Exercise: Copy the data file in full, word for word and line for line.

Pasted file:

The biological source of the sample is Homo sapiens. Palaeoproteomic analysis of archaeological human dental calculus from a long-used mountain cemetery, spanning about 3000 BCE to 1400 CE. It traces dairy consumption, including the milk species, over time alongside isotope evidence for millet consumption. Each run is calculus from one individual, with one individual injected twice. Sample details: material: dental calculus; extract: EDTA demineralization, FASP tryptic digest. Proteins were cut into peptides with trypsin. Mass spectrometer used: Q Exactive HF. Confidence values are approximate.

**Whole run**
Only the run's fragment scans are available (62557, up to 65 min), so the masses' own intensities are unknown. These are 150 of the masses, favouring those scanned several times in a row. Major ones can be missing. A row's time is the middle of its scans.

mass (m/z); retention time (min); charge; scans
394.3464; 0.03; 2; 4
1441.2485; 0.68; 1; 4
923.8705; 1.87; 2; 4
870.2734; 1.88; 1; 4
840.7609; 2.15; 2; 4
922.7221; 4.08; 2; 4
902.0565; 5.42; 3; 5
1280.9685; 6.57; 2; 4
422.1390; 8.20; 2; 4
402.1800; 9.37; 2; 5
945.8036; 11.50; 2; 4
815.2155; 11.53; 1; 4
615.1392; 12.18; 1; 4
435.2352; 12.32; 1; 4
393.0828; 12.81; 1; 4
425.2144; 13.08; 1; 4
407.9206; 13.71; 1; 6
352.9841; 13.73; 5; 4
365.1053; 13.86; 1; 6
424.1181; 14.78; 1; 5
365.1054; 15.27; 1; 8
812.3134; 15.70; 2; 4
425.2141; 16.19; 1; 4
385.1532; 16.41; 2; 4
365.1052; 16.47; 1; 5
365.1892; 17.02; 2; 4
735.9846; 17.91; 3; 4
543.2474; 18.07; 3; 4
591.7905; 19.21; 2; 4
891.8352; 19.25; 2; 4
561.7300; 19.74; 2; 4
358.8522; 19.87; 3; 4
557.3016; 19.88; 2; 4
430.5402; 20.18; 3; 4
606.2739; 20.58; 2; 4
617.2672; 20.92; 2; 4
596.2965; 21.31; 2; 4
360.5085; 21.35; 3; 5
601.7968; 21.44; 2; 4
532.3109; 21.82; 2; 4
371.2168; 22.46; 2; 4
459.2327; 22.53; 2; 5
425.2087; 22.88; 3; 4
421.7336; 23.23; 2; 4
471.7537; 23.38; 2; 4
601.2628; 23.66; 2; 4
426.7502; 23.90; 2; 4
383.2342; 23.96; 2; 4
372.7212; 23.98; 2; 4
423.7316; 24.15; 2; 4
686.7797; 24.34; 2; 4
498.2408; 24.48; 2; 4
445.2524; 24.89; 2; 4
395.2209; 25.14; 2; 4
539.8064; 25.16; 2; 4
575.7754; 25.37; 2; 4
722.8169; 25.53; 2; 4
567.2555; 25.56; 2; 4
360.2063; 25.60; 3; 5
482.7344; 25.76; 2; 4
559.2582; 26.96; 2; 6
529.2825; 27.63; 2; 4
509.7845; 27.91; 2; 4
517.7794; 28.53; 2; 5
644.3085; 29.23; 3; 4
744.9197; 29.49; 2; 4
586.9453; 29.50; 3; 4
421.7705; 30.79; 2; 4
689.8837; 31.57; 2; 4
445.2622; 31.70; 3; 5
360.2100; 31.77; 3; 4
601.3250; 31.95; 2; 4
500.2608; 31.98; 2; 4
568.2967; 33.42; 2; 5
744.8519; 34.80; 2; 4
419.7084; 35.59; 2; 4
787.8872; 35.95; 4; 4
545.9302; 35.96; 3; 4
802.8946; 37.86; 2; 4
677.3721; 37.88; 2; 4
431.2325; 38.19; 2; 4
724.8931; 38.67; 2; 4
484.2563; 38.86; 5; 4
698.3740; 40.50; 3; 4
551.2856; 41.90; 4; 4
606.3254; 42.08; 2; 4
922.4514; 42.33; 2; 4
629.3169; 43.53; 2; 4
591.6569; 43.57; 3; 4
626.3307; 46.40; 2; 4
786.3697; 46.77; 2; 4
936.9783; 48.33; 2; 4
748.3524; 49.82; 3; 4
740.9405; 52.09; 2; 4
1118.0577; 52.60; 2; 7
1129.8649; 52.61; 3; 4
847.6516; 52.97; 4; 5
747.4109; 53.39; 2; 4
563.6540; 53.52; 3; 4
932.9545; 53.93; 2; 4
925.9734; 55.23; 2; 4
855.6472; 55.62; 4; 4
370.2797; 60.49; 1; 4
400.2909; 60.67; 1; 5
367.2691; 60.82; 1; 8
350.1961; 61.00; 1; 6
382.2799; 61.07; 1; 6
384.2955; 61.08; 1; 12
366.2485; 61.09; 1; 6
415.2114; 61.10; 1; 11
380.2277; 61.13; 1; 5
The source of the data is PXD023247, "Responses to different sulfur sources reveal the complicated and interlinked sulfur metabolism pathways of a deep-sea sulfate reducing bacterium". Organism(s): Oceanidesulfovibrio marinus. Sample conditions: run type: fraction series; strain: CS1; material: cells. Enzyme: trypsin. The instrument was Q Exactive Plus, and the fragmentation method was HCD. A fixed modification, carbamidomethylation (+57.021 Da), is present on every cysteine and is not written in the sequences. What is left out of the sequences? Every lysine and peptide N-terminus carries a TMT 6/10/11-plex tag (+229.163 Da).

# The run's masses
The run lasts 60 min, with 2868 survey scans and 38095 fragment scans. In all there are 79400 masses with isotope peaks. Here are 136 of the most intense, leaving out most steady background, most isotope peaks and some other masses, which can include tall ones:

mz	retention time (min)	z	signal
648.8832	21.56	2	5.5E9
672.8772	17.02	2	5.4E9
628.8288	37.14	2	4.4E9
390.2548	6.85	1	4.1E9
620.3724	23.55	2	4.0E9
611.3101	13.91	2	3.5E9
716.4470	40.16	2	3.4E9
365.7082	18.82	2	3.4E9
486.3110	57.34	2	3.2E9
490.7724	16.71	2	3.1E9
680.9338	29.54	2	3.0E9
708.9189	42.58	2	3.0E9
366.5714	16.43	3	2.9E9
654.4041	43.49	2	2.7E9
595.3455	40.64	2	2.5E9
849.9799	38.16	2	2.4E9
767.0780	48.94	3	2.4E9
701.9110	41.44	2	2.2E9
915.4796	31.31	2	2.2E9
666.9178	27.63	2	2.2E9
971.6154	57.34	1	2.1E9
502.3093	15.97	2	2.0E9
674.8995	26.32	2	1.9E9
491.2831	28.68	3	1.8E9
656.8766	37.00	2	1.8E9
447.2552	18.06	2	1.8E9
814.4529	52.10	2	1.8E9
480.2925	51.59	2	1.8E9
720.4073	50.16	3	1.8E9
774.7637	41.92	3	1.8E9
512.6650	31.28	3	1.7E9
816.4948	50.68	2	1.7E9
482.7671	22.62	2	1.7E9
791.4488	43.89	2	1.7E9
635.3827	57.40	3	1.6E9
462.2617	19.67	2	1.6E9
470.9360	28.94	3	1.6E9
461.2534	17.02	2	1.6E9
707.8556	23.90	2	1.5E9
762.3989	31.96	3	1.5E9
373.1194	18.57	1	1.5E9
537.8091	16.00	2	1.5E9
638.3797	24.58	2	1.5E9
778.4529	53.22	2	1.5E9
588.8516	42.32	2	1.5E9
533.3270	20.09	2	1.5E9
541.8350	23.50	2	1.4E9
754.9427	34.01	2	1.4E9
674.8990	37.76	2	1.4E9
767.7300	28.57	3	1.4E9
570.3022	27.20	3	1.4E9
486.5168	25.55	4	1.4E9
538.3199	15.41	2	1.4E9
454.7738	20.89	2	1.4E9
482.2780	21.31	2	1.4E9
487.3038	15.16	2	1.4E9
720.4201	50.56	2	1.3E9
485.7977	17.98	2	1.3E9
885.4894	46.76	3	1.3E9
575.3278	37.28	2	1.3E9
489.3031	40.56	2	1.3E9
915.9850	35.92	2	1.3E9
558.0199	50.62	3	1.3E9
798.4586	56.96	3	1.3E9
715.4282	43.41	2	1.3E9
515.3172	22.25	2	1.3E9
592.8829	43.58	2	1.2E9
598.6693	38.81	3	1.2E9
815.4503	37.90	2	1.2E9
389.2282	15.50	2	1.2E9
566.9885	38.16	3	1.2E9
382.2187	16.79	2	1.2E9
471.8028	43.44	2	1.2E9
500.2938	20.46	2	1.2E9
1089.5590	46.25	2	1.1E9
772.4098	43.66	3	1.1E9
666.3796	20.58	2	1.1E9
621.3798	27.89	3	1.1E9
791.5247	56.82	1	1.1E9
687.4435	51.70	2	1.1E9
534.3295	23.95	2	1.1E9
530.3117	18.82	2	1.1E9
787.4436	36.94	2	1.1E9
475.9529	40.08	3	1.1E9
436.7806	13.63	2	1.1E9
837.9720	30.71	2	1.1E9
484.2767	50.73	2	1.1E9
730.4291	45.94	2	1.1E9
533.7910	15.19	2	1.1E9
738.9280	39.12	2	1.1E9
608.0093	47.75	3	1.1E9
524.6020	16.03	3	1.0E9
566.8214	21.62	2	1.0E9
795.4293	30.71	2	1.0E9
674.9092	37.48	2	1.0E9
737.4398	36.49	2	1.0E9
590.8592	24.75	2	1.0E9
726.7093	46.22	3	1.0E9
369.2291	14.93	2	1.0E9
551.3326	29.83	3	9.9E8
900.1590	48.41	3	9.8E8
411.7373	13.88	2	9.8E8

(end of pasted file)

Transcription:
The biological source of the sample is Homo sapiens. Palaeoproteomic analysis of archaeological human dental calculus from a long-used mountain cemetery, spanning about 3000 BCE to 1400 CE. It traces dairy consumption, including the milk species, over time alongside isotope evidence for millet consumption. Each run is calculus from one individual, with one individual injected twice. Sample details: material: dental calculus; extract: EDTA demineralization, FASP tryptic digest. Proteins were cut into peptides with trypsin. Mass spectrometer used: Q Exactive HF. Confidence values are approximate.

**Whole run**
Only the run's fragment scans are available (62557, up to 65 min), so the masses' own intensities are unknown. These are 150 of the masses, favouring those scanned several times in a row. Major ones can be missing. A row's time is the middle of its scans.

mass (m/z); retention time (min); charge; scans
394.3464; 0.03; 2; 4
1441.2485; 0.68; 1; 4
923.8705; 1.87; 2; 4
870.2734; 1.88; 1; 4
840.7609; 2.15; 2; 4
922.7221; 4.08; 2; 4
902.0565; 5.42; 3; 5
1280.9685; 6.57; 2; 4
422.1390; 8.20; 2; 4
402.1800; 9.37; 2; 5
945.8036; 11.50; 2; 4
815.2155; 11.53; 1; 4
615.1392; 12.18; 1; 4
435.2352; 12.32; 1; 4
393.0828; 12.81; 1; 4
425.2144; 13.08; 1; 4
407.9206; 13.71; 1; 6
352.9841; 13.73; 5; 4
365.1053; 13.86; 1; 6
424.1181; 14.78; 1; 5
365.1054; 15.27; 1; 8
812.3134; 15.70; 2; 4
425.2141; 16.19; 1; 4
385.1532; 16.41; 2; 4
365.1052; 16.47; 1; 5
365.1892; 17.02; 2; 4
735.9846; 17.91; 3; 4
543.2474; 18.07; 3; 4
591.7905; 19.21; 2; 4
891.8352; 19.25; 2; 4
561.7300; 19.74; 2; 4
358.8522; 19.87; 3; 4
557.3016; 19.88; 2; 4
430.5402; 20.18; 3; 4
606.2739; 20.58; 2; 4
617.2672; 20.92; 2; 4
596.2965; 21.31; 2; 4
360.5085; 21.35; 3; 5
601.7968; 21.44; 2; 4
532.3109; 21.82; 2; 4
371.2168; 22.46; 2; 4
459.2327; 22.53; 2; 5
425.2087; 22.88; 3; 4
421.7336; 23.23; 2; 4
471.7537; 23.38; 2; 4
601.2628; 23.66; 2; 4
426.7502; 23.90; 2; 4
383.2342; 23.96; 2; 4
372.7212; 23.98; 2; 4
423.7316; 24.15; 2; 4
686.7797; 24.34; 2; 4
498.2408; 24.48; 2; 4
445.2524; 24.89; 2; 4
395.2209; 25.14; 2; 4
539.8064; 25.16; 2; 4
575.7754; 25.37; 2; 4
722.8169; 25.53; 2; 4
567.2555; 25.56; 2; 4
360.2063; 25.60; 3; 5
482.7344; 25.76; 2; 4
559.2582; 26.96; 2; 6
529.2825; 27.63; 2; 4
509.7845; 27.91; 2; 4
517.7794; 28.53; 2; 5
644.3085; 29.23; 3; 4
744.9197; 29.49; 2; 4
586.9453; 29.50; 3; 4
421.7705; 30.79; 2; 4
689.8837; 31.57; 2; 4
445.2622; 31.70; 3; 5
360.2100; 31.77; 3; 4
601.3250; 31.95; 2; 4
500.2608; 31.98; 2; 4
568.2967; 33.42; 2; 5
744.8519; 34.80; 2; 4
419.7084; 35.59; 2; 4
787.8872; 35.95; 4; 4
545.9302; 35.96; 3; 4
802.8946; 37.86; 2; 4
677.3721; 37.88; 2; 4
431.2325; 38.19; 2; 4
724.8931; 38.67; 2; 4
484.2563; 38.86; 5; 4
698.3740; 40.50; 3; 4
551.2856; 41.90; 4; 4
606.3254; 42.08; 2; 4
922.4514; 42.33; 2; 4
629.3169; 43.53; 2; 4
591.6569; 43.57; 3; 4
626.3307; 46.40; 2; 4
786.3697; 46.77; 2; 4
936.9783; 48.33; 2; 4
748.3524; 49.82; 3; 4
740.9405; 52.09; 2; 4
1118.0577; 52.60; 2; 7
1129.8649; 52.61; 3; 4
847.6516; 52.97; 4; 5
747.4109; 53.39; 2; 4
563.6540; 53.52; 3; 4
932.9545; 53.93; 2; 4
925.9734; 55.23; 2; 4
855.6472; 55.62; 4; 4
370.2797; 60.49; 1; 4
400.2909; 60.67; 1; 5
367.2691; 60.82; 1; 8
350.1961; 61.00; 1; 6
382.2799; 61.07; 1; 6
384.2955; 61.08; 1; 12
366.2485; 61.09; 1; 6
415.2114; 61.10; 1; 11
380.2277; 61.13; 1; 5
The source of the data is PXD023247, "Responses to different sulfur sources reveal the complicated and interlinked sulfur metabolism pathways of a deep-sea sulfate reducing bacterium". Organism(s): Oceanidesulfovibrio marinus. Sample conditions: run type: fraction series; strain: CS1; material: cells. Enzyme: trypsin. The instrument was Q Exactive Plus, and the fragmentation method was HCD. A fixed modification, carbamidomethylation (+57.021 Da), is present on every cysteine and is not written in the sequences. What is left out of the sequences? Every lysine and peptide N-terminus carries a TMT 6/10/11-plex tag (+229.163 Da).

# The run's masses
The run lasts 60 min, with 2868 survey scans and 38095 fragment scans. In all there are 79400 masses with isotope peaks. Here are 136 of the most intense, leaving out most steady background, most isotope peaks and some other masses, which can include tall ones:

mz	retention time (min)	z	signal
648.8832	21.56	2	5.5E9
672.8772	17.02	2	5.4E9
628.8288	37.14	2	4.4E9
390.2548	6.85	1	4.1E9
620.3724	23.55	2	4.0E9
611.3101	13.91	2	3.5E9
716.4470	40.16	2	3.4E9
365.7082	18.82	2	3.4E9
486.3110	57.34	2	3.2E9
490.7724	16.71	2	3.1E9
680.9338	29.54	2	3.0E9
708.9189	42.58	2	3.0E9
366.5714	16.43	3	2.9E9
654.4041	43.49	2	2.7E9
595.3455	40.64	2	2.5E9
849.9799	38.16	2	2.4E9
767.0780	48.94	3	2.4E9
701.9110	41.44	2	2.2E9
915.4796	31.31	2	2.2E9
666.9178	27.63	2	2.2E9
971.6154	57.34	1	2.1E9
502.3093	15.97	2	2.0E9
674.8995	26.32	2	1.9E9
491.2831	28.68	3	1.8E9
656.8766	37.00	2	1.8E9
447.2552	18.06	2	1.8E9
814.4529	52.10	2	1.8E9
480.2925	51.59	2	1.8E9
720.4073	50.16	3	1.8E9
774.7637	41.92	3	1.8E9
512.6650	31.28	3	1.7E9
816.4948	50.68	2	1.7E9
482.7671	22.62	2	1.7E9
791.4488	43.89	2	1.7E9
635.3827	57.40	3	1.6E9
462.2617	19.67	2	1.6E9
470.9360	28.94	3	1.6E9
461.2534	17.02	2	1.6E9
707.8556	23.90	2	1.5E9
762.3989	31.96	3	1.5E9
373.1194	18.57	1	1.5E9
537.8091	16.00	2	1.5E9
638.3797	24.58	2	1.5E9
778.4529	53.22	2	1.5E9
588.8516	42.32	2	1.5E9
533.3270	20.09	2	1.5E9
541.8350	23.50	2	1.4E9
754.9427	34.01	2	1.4E9
674.8990	37.76	2	1.4E9
767.7300	28.57	3	1.4E9
570.3022	27.20	3	1.4E9
486.5168	25.55	4	1.4E9
538.3199	15.41	2	1.4E9
454.7738	20.89	2	1.4E9
482.2780	21.31	2	1.4E9
487.3038	15.16	2	1.4E9
720.4201	50.56	2	1.3E9
485.7977	17.98	2	1.3E9
885.4894	46.76	3	1.3E9
575.3278	37.28	2	1.3E9
489.3031	40.56	2	1.3E9
915.9850	35.92	2	1.3E9
558.0199	50.62	3	1.3E9
798.4586	56.96	3	1.3E9
715.4282	43.41	2	1.3E9
515.3172	22.25	2	1.3E9
592.8829	43.58	2	1.2E9
598.6693	38.81	3	1.2E9
815.4503	37.90	2	1.2E9
389.2282	15.50	2	1.2E9
566.9885	38.16	3	1.2E9
382.2187	16.79	2	1.2E9
471.8028	43.44	2	1.2E9
500.2938	20.46	2	1.2E9
1089.5590	46.25	2	1.1E9
772.4098	43.66	3	1.1E9
666.3796	20.58	2	1.1E9
621.3798	27.89	3	1.1E9
791.5247	56.82	1	1.1E9
687.4435	51.70	2	1.1E9
534.3295	23.95	2	1.1E9
530.3117	18.82	2	1.1E9
787.4436	36.94	2	1.1E9
475.9529	40.08	3	1.1E9
436.7806	13.63	2	1.1E9
837.9720	30.71	2	1.1E9
484.2767	50.73	2	1.1E9
730.4291	45.94	2	1.1E9
533.7910	15.19	2	1.1E9
738.9280	39.12	2	1.1E9
608.0093	47.75	3	1.1E9
524.6020	16.03	3	1.0E9
566.8214	21.62	2	1.0E9
795.4293	30.71	2	1.0E9
674.9092	37.48	2	1.0E9
737.4398	36.49	2	1.0E9
590.8592	24.75	2	1.0E9
726.7093	46.22	3	1.0E9
369.2291	14.93	2	1.0E9
551.3326	29.83	3	9.9E8
900.1590	48.41	3	9.8E8
411.7373	13.88	2	9.8E8